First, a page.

A brief sharp pain above your ear when you yawn is definitely an unsettling experience.

It may make the sufferer wonder if there’s a tumor growing in that area that’s being pressed into by the yawning motion.

The good news is that this symptom does not make doctors suspect cancer or a benign tumor, nor is this a sign of a dangerous entanglement of blood vessels or a blood clot.

From time to time we may experience a brief ache or mild pain with a sudden and wide yawn.

But a sharp or piercing pain above the ear – that comes nearly every time you yawn or right afterwards – is strongly suspicious for temporomandibular joint disorder.

How a Yawn Can Cause Sharp Pain Above Your Ear

You’ve probably heard of “TMJ,” as in, someone telling you, “I have TMJ.” The proper term is TMJ disorder, TMJ-D or TMD. The TMJ is the temporomandibular joint: the jaw.

If you view your profile you can clearly see that the pivot point of the jaw (mandible) is right under the ear.

Jose Larena, CreativeCommons

It’s simple to say that if something is wrong with this joint, any nearby structure will be affected. For many TMJ-D patients, ear pain is an issue.

“TMJ is a disorder of the jaw joint and related structures where the ball (condyle), socket (fossa) and cushioning disk (meniscus) of the joint are damaged or misaligned,” says Jeffrey Haddad, DDS, of Doolin Haddad Advanced Dentistry in Rochester, MI.

“Over time, the meniscus [cartilage] becomes increasingly compressed and torn, allowing the bony structures of the ball and socket to deteriorate at an accelerating rate due to the grinding wear on the joint and the loss of cushioning effect of the meniscus,” explains Dr. Haddad.

“This grinding (crepitus) and concurrent pressure on the capsular ligament surrounding the joint can cause head pain and may create difficulty in opening or closing of the mouth.”

So if you get head pain with your yawning (whether or not you have ear pain), you just might have TMJ-D.

Dr. Haddad says, “The body attempts to realign the joint using the musculature in the face, jaw and neck. As these muscles become fatigued, range of motion laterally and opening/closing of the jaw is limited and can be painful at times.”

TMJ Disorder Doesn’t Always Mean Pain When Chewing or Biting

“Many people are familiar with TMJ symptoms like jaw pain, headaches, pain while chewing and clenching,” says Dr. Haddad.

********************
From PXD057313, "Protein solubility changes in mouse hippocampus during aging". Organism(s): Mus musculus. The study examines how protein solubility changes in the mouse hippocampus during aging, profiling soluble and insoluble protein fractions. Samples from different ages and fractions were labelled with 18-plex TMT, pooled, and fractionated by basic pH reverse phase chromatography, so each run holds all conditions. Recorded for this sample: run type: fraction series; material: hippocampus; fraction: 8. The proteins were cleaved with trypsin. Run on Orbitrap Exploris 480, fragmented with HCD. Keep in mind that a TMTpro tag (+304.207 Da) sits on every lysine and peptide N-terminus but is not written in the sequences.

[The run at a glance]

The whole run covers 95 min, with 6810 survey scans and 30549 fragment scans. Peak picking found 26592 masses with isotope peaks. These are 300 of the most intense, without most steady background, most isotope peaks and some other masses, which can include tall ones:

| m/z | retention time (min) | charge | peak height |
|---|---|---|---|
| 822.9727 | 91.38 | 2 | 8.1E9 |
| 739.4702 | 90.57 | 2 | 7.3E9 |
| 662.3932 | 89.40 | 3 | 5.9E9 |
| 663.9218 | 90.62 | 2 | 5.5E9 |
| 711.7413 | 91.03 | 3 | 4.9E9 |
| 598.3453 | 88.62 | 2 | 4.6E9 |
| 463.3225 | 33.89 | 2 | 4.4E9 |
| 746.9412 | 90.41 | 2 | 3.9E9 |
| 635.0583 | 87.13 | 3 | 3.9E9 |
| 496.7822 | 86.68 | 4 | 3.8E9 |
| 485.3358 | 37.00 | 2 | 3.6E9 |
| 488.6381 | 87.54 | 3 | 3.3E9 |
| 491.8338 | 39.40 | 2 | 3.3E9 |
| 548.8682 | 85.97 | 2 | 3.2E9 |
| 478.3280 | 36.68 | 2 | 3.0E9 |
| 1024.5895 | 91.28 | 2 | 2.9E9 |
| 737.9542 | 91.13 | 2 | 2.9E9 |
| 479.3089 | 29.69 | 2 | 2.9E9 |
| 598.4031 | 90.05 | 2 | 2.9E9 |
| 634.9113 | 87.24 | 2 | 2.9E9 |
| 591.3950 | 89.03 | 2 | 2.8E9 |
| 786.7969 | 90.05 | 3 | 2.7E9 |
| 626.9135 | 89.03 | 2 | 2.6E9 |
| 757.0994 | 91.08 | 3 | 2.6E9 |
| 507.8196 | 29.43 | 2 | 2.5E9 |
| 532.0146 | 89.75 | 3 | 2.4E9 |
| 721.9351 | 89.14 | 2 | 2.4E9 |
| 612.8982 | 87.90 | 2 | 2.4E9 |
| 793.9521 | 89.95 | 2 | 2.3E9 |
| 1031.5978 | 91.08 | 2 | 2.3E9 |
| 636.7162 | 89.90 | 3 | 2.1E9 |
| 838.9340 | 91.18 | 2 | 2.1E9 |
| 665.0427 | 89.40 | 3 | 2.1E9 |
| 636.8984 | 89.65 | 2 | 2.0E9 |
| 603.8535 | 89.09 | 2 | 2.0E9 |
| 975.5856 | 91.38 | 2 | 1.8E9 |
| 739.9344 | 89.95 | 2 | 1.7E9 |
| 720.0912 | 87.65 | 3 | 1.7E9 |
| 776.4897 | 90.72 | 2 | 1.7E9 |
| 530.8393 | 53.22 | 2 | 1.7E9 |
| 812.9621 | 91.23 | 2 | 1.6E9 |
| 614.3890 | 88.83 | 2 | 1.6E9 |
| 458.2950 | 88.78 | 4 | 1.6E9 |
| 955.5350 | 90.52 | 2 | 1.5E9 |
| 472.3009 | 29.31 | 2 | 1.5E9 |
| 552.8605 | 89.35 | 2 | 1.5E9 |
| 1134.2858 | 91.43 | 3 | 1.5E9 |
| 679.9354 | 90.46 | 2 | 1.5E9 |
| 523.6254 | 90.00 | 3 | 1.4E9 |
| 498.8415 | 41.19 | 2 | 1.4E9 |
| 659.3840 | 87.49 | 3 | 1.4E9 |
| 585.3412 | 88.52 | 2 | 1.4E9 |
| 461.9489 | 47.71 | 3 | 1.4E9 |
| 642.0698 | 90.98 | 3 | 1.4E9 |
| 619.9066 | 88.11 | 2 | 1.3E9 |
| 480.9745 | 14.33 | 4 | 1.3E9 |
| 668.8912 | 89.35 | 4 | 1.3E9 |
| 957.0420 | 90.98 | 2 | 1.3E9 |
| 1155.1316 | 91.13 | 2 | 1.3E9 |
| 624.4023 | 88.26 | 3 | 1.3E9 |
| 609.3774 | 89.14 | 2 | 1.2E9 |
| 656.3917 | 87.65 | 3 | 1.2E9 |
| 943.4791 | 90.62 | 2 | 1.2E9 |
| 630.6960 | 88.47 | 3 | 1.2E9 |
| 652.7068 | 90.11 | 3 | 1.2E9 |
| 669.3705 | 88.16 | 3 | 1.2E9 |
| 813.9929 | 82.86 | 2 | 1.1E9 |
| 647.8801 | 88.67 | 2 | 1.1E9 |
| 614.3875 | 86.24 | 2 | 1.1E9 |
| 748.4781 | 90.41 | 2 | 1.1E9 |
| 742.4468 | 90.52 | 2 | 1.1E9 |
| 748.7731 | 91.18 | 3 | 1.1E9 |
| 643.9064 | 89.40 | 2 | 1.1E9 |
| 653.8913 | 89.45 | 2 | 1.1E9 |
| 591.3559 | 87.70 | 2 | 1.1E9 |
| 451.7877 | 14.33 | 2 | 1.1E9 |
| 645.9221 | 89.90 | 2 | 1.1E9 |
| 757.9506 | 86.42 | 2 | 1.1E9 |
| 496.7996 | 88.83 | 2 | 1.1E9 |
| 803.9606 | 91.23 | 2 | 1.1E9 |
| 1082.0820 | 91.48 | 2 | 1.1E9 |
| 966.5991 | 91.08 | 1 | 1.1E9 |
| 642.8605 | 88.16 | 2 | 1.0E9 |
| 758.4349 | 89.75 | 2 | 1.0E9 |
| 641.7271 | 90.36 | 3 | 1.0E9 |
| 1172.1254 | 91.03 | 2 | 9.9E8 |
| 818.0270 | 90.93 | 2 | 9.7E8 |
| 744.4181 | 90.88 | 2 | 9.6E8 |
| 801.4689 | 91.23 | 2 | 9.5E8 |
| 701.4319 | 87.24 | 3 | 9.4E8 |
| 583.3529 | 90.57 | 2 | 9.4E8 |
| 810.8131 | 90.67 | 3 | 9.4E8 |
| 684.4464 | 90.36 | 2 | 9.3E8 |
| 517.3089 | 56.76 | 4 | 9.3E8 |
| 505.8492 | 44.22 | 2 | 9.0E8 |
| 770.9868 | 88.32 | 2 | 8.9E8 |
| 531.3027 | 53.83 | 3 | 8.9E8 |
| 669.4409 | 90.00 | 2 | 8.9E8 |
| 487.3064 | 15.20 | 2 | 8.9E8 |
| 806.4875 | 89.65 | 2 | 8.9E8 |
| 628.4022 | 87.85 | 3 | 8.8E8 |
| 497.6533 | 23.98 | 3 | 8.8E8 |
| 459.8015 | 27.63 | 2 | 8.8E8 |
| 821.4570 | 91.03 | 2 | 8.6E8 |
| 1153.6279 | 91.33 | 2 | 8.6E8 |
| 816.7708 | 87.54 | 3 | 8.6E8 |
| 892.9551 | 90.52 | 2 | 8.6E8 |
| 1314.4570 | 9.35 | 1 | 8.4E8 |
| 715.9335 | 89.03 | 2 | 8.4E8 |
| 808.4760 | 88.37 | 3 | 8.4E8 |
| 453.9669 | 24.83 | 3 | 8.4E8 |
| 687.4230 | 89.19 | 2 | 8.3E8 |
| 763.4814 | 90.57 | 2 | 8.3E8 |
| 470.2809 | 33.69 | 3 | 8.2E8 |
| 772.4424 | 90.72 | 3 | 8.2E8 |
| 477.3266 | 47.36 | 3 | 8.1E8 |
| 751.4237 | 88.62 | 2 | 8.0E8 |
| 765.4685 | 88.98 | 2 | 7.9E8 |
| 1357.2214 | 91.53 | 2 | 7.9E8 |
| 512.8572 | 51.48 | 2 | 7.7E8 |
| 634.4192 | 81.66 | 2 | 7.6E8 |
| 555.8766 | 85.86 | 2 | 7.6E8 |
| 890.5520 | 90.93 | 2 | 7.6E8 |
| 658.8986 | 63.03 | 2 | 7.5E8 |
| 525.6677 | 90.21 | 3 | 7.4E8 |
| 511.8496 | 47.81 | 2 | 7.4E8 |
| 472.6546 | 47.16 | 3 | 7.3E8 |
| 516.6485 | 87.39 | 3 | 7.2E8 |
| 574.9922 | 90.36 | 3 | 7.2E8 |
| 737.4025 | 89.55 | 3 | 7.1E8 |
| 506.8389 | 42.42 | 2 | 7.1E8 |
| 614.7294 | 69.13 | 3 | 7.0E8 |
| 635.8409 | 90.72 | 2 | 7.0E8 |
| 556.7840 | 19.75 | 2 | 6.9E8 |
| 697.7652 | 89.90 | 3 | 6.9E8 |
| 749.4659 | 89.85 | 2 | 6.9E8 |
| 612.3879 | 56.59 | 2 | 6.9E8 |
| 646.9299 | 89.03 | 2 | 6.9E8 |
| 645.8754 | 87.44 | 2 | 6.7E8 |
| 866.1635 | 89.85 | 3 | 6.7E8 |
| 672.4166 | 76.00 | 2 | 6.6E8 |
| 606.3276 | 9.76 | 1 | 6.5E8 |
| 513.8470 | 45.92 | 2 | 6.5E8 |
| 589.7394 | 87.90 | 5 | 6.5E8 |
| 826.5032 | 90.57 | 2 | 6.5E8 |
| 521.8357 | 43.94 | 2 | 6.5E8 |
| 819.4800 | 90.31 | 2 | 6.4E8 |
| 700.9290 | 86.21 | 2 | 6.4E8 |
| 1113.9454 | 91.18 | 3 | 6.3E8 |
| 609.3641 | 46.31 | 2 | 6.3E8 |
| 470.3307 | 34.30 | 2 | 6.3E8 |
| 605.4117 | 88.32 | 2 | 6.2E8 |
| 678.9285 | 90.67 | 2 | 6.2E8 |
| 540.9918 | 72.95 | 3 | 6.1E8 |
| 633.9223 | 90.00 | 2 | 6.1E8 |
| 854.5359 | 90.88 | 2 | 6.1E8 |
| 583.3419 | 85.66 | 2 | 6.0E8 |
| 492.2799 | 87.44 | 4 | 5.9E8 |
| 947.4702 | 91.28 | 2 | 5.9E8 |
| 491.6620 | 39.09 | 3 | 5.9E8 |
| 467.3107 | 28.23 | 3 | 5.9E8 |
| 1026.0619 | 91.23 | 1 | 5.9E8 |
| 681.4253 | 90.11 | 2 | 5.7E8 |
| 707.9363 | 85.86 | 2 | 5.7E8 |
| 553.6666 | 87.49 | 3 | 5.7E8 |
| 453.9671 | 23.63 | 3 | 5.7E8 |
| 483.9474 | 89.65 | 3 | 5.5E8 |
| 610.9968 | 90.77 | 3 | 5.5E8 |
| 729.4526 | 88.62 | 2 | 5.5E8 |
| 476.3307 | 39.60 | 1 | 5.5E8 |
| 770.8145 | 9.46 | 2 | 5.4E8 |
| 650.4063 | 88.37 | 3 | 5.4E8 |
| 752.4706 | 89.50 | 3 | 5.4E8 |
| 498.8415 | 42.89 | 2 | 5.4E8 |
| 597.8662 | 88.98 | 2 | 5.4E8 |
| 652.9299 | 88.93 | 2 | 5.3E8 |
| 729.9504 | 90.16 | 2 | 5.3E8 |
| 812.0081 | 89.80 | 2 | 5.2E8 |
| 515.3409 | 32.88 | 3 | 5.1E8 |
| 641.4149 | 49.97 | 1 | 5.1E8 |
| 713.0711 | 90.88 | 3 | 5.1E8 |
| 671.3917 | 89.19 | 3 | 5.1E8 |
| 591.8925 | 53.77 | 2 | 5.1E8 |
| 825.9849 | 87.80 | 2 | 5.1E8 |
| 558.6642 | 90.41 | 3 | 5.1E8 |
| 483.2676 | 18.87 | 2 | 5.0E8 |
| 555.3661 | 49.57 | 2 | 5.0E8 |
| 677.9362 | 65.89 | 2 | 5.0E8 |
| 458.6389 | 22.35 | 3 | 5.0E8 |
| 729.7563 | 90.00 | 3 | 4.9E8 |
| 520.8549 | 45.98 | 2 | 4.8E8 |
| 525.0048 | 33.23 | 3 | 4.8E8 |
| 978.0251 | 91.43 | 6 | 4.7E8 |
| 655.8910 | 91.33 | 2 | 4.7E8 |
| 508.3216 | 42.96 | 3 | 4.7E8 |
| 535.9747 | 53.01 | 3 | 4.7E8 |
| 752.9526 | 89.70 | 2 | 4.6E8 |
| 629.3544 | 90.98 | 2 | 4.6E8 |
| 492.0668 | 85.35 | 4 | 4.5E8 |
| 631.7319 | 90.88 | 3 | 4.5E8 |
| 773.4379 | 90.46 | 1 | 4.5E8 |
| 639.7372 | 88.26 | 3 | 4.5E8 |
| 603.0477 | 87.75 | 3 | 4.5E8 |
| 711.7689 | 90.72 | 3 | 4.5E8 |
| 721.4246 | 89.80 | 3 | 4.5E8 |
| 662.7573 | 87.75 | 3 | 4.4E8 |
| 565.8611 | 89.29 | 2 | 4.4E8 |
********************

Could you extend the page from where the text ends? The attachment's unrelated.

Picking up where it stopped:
“However, the misalignment of the joint can also affect the nearby ear structures due to pressure on the petrotympanic fissure and tympanic bone.

“The tympanic bone separates the jaw joint from the ear canal. The mandibular malleolar ligament (disco-malleolar ligament) connects the malleolus as this ligament traverses through the fissure to attach to the meniscus and the capsular ligament of the TMJ.”

What Happens During Yawning

“Excessive pressure or stretching of these structures can cause dysfunction and symptoms such as ear pain, tinnitus (ringing in the ears), vertigo (dizziness), subjective hearing loss, hyperacusis (increased sensitivity to sound), muscle pain and other symptoms,” explains Dr. Haddad.

“Patients with a TMJ disorder often have limited range of motion due to musculature tension as the body attempts to accommodate to the misaligned joint.

“Therefore, an excessive movement, such as a yawn, could be a very painful motion, especially in the ear region.

“With the TM joint as intimately associated with many ear ligaments and surrounding musculature, opening wide to yawn is very common in aggravation or causing ear pain and other ear symptoms.

“If a person is experiencing this type of ear pain, being evaluated for a potential TMJ disorder is recommended.”

This means seeing your dentist – something that many people neglect to do on a routine basis.

Dr. Haddad lectures nationally on cosmetic dentistry, TMJ disorders and practice marketing, and utilizes the latest technology to ensure the utmost in patient comfort and care.
Lorra Garrick has been covering medical, fitness and cybersecurity topics for many years, having written thousands of articles for print magazines and websites, including as a ghostwriter. She’s also a former ACE-certified personal trainer.  


Top image: Shutterstock/michaelheim